In the preface to his wonderful book of essays, Reappraisals: Reflections on the Forgotten Twentieth Century, the late Tony Judt wrote of the “perverse contemporary insistence on not understanding the context of our present dilemmas … on seeking actively to forget rather than to remember, to deny continuity and proclaim novelty on every possible occasion.”
I was reminded of these words while watching the interminable Israeli self-justifications on TV during the recent bombing of Gaza. Neither the missile-weary residents of southern Israel nor the representatives of the army and government were able to frame the conflict in any but the most context-less, self-serving and solipsistic of terms. The Palestinians of Gaza were launching attacks on Israel without provocation and Israel was well within its rights to respond as massively as it did. Period. Continue reading
By Michael Eilan
The mere mention of a ceasefire must have the pundit class rippling their fingers over their keyboards. It’s time to do the silly sums of who won and who lost. It’s all done on a virtual sphere that forgets that the people who really lost were those who lost their lives.
The cost of victory or defeat is borne by those who lost a love one, were maimed, lost their homes or who have to tend to a member of their family who was physically or physiologically scarred. Over the years both we and the Palestinians have developed extremely powerful social and other support mechanisms to ease the pain. It’s the strength of these support mechanisms that gives our leaders the audacity to engage in yet another round of fighting that will be judged lightly by the pundit class and much more seriously by the equally stupid class of military strategists. Continue reading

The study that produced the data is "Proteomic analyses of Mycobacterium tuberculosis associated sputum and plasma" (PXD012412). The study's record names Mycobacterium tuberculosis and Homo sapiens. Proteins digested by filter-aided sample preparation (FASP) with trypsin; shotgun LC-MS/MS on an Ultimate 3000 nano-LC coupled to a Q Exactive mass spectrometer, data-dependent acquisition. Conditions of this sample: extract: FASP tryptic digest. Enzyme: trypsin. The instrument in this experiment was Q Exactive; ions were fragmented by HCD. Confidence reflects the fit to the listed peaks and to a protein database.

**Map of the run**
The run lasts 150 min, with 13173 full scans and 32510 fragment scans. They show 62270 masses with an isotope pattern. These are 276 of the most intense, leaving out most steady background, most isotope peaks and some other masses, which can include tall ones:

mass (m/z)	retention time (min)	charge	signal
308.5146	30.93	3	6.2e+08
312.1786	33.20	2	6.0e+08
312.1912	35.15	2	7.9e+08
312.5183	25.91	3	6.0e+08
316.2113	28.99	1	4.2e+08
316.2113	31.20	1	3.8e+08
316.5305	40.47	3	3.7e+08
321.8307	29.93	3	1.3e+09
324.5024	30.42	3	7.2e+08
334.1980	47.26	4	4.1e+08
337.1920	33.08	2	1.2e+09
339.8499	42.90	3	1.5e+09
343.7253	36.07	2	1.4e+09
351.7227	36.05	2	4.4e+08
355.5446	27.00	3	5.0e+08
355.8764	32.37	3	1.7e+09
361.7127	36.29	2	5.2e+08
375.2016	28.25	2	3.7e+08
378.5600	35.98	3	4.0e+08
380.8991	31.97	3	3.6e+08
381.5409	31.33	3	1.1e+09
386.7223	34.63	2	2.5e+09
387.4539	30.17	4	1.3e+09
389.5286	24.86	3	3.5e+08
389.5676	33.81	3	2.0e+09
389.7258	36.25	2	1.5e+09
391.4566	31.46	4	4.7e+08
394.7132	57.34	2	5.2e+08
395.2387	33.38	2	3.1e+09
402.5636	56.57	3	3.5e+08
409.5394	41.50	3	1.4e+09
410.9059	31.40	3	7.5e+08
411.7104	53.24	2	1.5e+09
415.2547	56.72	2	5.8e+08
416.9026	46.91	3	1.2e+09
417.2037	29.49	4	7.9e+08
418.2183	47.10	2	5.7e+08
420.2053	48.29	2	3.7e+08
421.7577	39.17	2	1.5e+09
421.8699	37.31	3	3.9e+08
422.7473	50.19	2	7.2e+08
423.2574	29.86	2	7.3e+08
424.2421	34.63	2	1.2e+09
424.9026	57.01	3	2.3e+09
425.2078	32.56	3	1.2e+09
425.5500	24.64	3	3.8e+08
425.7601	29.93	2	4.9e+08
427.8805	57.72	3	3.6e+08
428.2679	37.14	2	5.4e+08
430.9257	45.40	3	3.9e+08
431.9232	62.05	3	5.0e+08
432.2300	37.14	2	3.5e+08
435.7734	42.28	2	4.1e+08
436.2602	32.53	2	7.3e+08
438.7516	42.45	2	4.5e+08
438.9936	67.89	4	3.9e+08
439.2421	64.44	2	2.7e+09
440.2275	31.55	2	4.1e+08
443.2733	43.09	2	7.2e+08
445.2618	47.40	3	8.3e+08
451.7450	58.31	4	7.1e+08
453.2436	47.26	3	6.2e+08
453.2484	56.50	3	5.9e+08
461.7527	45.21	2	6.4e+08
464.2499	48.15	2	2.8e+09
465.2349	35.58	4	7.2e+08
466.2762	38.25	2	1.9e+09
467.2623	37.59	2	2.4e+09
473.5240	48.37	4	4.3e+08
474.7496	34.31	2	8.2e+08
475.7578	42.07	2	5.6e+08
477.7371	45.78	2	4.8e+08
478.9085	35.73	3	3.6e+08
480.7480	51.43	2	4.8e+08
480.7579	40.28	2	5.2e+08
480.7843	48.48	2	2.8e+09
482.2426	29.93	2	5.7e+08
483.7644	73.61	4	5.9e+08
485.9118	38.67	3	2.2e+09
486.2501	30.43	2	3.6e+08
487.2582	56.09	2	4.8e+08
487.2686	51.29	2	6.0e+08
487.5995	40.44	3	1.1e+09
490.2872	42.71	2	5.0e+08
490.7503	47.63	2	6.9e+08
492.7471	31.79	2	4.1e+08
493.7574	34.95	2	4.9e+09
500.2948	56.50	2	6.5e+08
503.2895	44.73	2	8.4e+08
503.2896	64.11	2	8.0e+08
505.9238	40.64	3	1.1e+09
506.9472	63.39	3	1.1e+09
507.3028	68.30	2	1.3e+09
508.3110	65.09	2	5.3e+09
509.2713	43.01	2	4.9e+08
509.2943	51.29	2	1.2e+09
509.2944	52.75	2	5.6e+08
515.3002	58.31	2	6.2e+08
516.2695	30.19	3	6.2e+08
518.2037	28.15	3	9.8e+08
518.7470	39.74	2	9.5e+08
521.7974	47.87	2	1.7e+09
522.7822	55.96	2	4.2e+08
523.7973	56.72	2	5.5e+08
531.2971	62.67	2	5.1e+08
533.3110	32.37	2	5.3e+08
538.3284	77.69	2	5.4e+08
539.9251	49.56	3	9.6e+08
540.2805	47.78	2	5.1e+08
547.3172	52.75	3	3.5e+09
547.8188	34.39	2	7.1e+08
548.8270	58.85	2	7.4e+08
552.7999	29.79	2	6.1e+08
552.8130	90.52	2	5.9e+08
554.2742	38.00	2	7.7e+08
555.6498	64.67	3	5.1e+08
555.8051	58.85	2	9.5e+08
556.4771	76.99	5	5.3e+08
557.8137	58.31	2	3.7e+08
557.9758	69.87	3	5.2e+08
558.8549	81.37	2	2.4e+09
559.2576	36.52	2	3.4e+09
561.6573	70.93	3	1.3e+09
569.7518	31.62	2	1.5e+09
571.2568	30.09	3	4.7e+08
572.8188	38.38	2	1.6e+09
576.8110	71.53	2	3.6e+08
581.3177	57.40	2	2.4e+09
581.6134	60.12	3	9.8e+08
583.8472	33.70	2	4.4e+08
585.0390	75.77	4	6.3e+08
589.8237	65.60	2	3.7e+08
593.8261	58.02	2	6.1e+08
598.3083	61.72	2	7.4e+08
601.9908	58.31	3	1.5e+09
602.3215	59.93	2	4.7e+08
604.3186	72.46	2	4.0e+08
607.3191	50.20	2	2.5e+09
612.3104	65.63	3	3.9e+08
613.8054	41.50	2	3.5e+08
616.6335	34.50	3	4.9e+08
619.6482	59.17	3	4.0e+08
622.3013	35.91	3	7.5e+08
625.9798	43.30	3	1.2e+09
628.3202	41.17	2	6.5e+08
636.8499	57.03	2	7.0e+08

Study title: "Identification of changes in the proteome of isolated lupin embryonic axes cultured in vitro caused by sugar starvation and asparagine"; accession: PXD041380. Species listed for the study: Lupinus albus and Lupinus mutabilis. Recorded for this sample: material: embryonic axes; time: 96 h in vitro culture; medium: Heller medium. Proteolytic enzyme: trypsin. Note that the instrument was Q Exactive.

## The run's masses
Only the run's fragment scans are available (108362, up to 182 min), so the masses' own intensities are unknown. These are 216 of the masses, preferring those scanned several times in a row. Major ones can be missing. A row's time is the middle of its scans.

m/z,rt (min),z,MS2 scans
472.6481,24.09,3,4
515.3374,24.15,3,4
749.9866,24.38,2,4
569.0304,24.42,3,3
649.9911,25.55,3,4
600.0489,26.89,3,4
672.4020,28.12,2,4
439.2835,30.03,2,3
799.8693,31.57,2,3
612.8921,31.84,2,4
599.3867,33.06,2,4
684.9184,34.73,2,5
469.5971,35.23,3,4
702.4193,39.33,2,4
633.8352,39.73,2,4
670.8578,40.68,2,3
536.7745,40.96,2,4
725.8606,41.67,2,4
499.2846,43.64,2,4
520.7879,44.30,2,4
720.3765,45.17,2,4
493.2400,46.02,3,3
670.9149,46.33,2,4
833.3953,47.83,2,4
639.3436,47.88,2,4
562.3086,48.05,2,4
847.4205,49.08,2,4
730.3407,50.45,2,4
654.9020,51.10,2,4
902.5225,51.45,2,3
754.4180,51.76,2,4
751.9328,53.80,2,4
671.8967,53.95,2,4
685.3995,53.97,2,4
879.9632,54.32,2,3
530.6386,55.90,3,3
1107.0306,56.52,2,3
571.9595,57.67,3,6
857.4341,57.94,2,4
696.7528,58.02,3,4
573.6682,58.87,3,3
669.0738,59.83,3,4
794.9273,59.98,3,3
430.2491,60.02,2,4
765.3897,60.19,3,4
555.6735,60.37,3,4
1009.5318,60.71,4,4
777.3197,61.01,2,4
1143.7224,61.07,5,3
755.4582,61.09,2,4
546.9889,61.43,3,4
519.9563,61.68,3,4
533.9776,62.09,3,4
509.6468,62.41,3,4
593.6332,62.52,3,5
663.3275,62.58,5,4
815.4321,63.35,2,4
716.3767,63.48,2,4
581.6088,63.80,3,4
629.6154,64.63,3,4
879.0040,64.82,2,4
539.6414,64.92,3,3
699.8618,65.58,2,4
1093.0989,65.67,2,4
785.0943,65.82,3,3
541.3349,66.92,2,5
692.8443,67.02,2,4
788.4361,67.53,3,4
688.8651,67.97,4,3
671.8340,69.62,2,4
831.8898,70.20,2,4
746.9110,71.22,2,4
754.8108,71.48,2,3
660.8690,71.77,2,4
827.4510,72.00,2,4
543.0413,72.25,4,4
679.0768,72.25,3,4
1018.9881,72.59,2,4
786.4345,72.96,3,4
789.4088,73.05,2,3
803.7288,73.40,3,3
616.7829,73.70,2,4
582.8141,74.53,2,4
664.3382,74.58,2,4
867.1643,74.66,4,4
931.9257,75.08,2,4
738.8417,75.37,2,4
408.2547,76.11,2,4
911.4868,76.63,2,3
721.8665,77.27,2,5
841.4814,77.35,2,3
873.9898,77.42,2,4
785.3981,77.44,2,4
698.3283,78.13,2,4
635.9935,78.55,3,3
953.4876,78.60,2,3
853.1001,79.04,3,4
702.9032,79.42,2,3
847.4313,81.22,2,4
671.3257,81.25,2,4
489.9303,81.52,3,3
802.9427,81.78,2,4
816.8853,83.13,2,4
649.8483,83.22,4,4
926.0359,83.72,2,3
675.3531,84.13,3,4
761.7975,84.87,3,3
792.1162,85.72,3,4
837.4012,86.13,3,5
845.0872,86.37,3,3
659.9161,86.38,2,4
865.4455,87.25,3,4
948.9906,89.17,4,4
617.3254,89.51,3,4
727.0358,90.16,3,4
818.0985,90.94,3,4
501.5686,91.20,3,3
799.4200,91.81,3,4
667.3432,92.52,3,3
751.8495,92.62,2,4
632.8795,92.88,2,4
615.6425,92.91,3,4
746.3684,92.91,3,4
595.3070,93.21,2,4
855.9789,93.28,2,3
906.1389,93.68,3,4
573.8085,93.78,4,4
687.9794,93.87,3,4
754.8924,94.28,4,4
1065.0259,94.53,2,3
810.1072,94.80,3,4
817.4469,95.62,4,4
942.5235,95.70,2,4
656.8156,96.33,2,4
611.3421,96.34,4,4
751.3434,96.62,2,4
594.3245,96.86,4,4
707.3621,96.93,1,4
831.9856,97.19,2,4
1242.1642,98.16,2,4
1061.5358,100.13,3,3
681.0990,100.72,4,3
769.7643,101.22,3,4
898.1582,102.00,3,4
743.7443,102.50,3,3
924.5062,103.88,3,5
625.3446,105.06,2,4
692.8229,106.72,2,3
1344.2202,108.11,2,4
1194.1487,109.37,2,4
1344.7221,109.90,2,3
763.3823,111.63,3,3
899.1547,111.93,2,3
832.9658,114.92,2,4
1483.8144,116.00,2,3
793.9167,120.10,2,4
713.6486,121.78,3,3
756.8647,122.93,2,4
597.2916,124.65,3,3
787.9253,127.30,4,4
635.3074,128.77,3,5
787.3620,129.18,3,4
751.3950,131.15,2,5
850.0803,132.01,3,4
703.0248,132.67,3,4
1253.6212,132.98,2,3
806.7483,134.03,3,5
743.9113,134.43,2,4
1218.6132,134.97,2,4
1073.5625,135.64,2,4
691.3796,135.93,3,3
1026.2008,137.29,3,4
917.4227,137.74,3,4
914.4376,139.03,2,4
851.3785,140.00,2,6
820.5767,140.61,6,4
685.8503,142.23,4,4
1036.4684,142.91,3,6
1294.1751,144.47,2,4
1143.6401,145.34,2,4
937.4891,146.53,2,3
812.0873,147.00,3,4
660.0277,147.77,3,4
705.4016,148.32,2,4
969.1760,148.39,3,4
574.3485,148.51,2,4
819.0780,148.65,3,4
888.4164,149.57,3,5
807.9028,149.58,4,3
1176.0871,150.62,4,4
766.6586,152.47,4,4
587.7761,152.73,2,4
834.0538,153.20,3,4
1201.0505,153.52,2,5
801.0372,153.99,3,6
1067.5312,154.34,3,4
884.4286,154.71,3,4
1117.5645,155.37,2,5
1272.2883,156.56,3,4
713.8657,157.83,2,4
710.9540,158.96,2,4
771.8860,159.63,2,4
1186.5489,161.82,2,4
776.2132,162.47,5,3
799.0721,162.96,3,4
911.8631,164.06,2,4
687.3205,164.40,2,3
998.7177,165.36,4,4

The receptionist and I were the only people in the doctor’s waiting room when the siren sounded. We looked at each other, more bemused than concerned, for a few seconds, until the doctor came bustling out of his office with the patient who was with him at the time in tow. There’s not much point in being in the waiting room if the doctor isn’t there, so the receptionist and I followed them into the stairwell, which apparently was the designated secure space. The actual secure room was locked and no-one knew where to find the key.
We were soon joined in the stairwell by lots of other people, each and every one, it seemed, engaged in something to do with a smart phone. The reception in the stairwell was bad and overload soon brought the network to its kneews. Lacking information, we hung around for about 10 minutes before resuming from where we had left off. Continue reading
According to early statistics, Jews voted 69% for Obama and 30% for Romney. I guess some of that may be an instinctive “Jews vote Democrat” thing, but I doubt if it’s much. It’s fair to assume that the bulk of Jewish voters assessed the candidates on the various issues – including, of course, support for Israel – and made a rational decision.
To put it another way, they shafted Bibi. And they shafted Bibi’s buddy Adelson, who pumped an obscene amount of money into Romney’s campaign on Bibi’s behalf. (I should have friends like that. When I was sharing an apartment with my friend Bullfrog, he would count his tomatoes to make sure I wasn’t eating them.) In fact, the delightful image of Adelson kissing his money goodbye was probably the best part of Obama’s victory for me. Sweet revenge (though not for long; January 22nd looms.) Continue reading